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    2. Think how many times similar cases must have happened over the centuries when recordkeeping was poor, people were relocated by force or died young and people didn't know their origins, etc. The preumption is that no one who isn't known to be a mamzer isn't a mamzer, right? (in practice). So why is this change needed now? Are we admitting that mistakes were made in the past? How can we presume any of us are NOT mamzerim?

      I realize this argument is ridiculous, but the whole presumption that there are NOT many mamzerim among the fervently frum is also ridiculous, if we take this to its logical conclusion.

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    3. you are right, but if we have the ability to prevent such situations from happening, we should do what we can....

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    4. My point is that it's too late. For many people, we cannot rule out mamzerus in their lineage. So why go crazy now? Maybe people who can prove that mamzerus has never entered their line should be careful about such things, but for everyone else, why bother.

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    5. You are right that it is possible that it would have factored into Michael's case. How does the Rabbi not find out that he was marrying his ex-SIL? I am flying in early because the Rabbi won't perform the wedding until he meets me. Unless there was a cover up, I would expect that information to be easily uncovered. If the couple did find out would they have broken off the relationship or just found another way to have their marriage recognized here?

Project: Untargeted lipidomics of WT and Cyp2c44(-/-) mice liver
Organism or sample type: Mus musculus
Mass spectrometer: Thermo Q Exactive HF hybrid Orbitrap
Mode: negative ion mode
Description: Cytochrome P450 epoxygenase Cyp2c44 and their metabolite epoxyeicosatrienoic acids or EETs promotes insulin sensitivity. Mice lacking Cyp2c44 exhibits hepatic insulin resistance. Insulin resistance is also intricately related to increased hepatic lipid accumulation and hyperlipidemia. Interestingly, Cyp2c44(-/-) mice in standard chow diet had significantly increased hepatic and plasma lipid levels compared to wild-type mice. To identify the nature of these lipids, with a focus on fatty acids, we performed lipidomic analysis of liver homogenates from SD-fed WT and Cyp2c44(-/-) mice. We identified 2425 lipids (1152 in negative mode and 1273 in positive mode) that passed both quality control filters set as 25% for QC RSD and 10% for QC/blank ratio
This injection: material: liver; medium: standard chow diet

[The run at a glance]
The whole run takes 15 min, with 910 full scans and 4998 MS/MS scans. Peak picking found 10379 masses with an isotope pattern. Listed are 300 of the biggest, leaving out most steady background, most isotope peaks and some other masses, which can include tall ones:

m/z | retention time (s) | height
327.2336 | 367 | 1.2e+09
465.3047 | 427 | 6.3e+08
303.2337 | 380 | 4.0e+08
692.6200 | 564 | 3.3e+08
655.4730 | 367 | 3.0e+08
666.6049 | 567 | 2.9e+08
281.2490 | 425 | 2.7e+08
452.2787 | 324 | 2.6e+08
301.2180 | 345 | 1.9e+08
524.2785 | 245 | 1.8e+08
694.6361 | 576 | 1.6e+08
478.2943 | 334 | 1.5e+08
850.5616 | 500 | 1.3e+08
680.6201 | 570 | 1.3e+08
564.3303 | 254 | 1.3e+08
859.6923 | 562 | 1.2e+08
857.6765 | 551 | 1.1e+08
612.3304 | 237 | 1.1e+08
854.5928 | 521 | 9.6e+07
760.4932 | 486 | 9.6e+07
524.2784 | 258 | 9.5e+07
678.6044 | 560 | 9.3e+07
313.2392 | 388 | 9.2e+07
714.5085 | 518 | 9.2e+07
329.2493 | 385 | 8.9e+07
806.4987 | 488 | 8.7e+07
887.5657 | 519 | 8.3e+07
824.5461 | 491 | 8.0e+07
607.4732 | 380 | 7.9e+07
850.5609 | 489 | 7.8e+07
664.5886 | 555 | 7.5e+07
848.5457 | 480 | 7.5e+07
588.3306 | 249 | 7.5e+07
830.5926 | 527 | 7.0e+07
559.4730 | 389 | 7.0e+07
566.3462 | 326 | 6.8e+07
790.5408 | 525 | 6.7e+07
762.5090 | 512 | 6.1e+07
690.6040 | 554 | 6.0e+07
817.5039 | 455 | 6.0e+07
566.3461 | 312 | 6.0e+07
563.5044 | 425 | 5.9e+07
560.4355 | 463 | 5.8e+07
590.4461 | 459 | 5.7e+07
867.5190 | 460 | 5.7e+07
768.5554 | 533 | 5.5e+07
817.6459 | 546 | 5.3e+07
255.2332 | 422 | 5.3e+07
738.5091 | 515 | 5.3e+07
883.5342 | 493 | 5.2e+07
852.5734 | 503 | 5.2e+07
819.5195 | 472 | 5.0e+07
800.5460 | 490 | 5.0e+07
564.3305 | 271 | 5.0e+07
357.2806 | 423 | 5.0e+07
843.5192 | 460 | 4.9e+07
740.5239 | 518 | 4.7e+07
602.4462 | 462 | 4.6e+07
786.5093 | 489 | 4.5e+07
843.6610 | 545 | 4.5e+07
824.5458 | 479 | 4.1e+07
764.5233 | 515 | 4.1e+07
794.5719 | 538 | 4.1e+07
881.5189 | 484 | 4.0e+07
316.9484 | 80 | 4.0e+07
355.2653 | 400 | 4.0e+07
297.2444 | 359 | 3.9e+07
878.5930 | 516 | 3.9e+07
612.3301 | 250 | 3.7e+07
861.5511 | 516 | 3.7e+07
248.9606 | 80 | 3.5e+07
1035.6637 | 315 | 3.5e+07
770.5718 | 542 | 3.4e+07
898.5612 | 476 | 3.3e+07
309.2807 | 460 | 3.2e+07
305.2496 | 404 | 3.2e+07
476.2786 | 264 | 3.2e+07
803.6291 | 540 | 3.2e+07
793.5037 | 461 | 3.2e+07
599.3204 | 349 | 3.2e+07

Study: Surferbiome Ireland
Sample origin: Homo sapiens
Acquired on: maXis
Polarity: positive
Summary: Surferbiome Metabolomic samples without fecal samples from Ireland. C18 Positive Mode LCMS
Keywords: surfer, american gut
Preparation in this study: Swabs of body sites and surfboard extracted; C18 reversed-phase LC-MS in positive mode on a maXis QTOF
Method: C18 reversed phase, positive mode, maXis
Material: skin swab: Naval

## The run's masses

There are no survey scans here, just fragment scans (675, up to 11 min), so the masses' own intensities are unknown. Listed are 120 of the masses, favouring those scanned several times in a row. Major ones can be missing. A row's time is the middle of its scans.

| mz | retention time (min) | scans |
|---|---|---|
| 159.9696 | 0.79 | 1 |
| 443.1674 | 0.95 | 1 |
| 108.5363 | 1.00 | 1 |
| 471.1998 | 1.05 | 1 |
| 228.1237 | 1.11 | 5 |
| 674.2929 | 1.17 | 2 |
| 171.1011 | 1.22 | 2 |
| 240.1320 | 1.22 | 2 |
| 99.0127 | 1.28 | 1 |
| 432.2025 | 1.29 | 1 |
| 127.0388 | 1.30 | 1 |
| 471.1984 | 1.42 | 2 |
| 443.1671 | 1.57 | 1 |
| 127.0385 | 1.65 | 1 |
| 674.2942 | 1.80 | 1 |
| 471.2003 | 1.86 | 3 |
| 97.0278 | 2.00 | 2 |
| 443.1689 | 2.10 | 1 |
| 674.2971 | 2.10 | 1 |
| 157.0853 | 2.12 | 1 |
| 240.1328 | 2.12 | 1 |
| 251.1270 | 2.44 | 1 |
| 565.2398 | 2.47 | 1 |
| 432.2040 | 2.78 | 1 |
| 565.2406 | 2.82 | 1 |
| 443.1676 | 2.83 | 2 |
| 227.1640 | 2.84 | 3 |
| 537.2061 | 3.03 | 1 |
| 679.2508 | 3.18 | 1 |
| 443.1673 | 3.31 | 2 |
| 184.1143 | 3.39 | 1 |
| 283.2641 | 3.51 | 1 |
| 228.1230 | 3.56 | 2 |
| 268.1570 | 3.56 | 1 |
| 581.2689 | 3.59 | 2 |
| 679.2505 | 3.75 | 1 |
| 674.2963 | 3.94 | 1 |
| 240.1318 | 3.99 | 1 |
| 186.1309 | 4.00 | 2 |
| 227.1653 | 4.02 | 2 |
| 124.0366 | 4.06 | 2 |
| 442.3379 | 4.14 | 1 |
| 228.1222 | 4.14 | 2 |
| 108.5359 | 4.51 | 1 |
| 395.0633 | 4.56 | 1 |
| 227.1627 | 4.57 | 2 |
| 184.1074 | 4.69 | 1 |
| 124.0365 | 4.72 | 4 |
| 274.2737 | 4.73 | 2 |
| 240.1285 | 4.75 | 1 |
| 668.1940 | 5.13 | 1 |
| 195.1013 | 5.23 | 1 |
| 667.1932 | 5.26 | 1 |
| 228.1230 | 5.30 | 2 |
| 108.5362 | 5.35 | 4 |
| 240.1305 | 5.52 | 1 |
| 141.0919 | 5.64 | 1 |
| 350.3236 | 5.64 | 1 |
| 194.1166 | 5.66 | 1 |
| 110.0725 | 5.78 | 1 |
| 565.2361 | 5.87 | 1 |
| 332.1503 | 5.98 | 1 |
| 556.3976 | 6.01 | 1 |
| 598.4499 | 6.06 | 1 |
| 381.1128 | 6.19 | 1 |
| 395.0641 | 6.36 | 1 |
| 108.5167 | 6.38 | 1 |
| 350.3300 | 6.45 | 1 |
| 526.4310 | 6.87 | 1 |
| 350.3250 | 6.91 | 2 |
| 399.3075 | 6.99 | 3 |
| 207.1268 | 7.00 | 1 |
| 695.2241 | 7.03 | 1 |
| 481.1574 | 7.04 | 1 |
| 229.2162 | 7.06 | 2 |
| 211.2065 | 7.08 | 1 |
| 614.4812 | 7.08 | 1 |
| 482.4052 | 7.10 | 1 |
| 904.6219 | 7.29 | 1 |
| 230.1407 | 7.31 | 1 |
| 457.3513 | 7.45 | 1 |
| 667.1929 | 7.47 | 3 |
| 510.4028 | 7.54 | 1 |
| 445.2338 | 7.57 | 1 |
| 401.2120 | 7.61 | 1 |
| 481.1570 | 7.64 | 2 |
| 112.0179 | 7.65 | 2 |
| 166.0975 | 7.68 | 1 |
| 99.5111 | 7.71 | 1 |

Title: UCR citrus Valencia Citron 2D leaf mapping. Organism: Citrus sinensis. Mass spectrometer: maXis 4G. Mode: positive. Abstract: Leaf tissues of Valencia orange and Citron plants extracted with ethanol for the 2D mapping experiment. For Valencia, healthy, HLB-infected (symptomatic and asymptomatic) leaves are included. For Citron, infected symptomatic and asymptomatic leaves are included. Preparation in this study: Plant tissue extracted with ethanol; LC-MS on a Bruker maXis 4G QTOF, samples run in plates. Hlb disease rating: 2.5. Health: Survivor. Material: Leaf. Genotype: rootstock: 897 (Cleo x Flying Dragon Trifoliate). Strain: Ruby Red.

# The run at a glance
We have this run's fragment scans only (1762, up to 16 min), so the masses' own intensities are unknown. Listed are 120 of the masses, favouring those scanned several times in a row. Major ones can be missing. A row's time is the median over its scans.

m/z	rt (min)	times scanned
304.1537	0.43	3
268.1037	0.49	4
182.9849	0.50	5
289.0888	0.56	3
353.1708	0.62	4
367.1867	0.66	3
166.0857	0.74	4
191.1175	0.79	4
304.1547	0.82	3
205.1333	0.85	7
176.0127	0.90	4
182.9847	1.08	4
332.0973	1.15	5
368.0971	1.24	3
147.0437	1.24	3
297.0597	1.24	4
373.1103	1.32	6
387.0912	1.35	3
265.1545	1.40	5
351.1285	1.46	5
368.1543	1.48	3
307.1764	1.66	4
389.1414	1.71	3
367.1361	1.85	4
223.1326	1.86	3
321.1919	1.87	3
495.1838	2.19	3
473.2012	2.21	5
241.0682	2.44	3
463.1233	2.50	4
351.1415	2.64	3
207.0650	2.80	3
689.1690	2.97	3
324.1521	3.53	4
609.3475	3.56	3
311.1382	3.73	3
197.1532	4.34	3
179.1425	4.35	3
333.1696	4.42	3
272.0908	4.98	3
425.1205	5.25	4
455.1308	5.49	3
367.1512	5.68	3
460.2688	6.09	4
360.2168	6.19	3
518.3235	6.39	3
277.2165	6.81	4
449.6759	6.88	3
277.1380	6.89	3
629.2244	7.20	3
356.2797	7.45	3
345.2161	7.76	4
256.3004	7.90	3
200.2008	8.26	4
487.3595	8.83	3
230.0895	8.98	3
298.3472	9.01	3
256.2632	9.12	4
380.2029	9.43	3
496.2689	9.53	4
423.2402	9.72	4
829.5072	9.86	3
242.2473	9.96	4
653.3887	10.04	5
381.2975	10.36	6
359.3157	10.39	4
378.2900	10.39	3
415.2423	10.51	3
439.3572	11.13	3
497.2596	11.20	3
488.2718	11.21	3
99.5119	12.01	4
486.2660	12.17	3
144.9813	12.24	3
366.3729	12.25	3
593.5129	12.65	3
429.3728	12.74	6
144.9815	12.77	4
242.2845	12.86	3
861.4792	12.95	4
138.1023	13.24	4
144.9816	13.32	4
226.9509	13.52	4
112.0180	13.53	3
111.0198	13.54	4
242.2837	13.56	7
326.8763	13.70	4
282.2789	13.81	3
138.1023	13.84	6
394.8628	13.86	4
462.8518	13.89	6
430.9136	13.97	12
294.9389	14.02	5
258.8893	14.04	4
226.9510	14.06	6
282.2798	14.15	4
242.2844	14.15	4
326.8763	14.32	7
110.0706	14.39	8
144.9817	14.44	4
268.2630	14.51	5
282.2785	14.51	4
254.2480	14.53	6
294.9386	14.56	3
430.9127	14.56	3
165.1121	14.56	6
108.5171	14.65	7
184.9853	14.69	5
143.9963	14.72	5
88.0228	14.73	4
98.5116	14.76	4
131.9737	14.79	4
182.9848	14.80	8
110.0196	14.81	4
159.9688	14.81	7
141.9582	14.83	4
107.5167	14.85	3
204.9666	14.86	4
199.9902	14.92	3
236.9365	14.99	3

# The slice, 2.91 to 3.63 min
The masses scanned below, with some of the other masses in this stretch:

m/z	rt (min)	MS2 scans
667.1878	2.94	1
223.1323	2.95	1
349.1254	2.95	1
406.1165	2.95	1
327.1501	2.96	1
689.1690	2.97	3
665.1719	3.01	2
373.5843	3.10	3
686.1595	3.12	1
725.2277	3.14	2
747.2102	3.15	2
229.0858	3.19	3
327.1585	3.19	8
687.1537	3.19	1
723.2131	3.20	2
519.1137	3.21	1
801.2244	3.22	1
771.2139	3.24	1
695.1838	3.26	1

Rachel was from her Mom's first marriage. I have all the originals of the documents from Beit Din in regards to the Get because it is more likely that the Rabbanut here will give my daughter a hard time about it when she gets married then my BIL and SIL from the 2nd marraige who are likely to get married in Chul. So far nobody who has dealt the Rabbunut has said that I am being unreasonable.

      I am open to the idea that perhaps this law would make things better for couples getting married. However the 2 years in jail combined with the Rabbanut's reputation leaves me on the skeptical side.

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  4. The Eidah Chareidus, Brisk and Satmar have issued marriages both before the State and since '48 without registering it with the rabbanut. And they will continue doing so regardless of any law. It will be impractical to enforce anyways.

    ReplyDelete
  5. "For example, if a man refuses to give a get to his wife, he generally cannot get married to another woman. If, however, his marriage is not listed with the Rabbanut, they have no way of preventing that."

    You're mistaken in your logic, Rafi. Either way he can marry another woman. If his first marriage is not listed with the rabbanut, like you said, they cannot stop him from marrying another woman. And if his marriage IS listed with the rabbanut, they still cannot stop him from marrying another woman. He simply can marry the second woman without registering the marriage with the rabbanut.

    So he can do it either way. Simply by EITHER the first or second marriage not being registered. Either one. So he can do it either way.

    ReplyDelete
    Replies
    1. and thats exactly what they are trying to prevent with this law. what was, was- but from now (if the law passes), these situations will be minimized in the future.

      Delete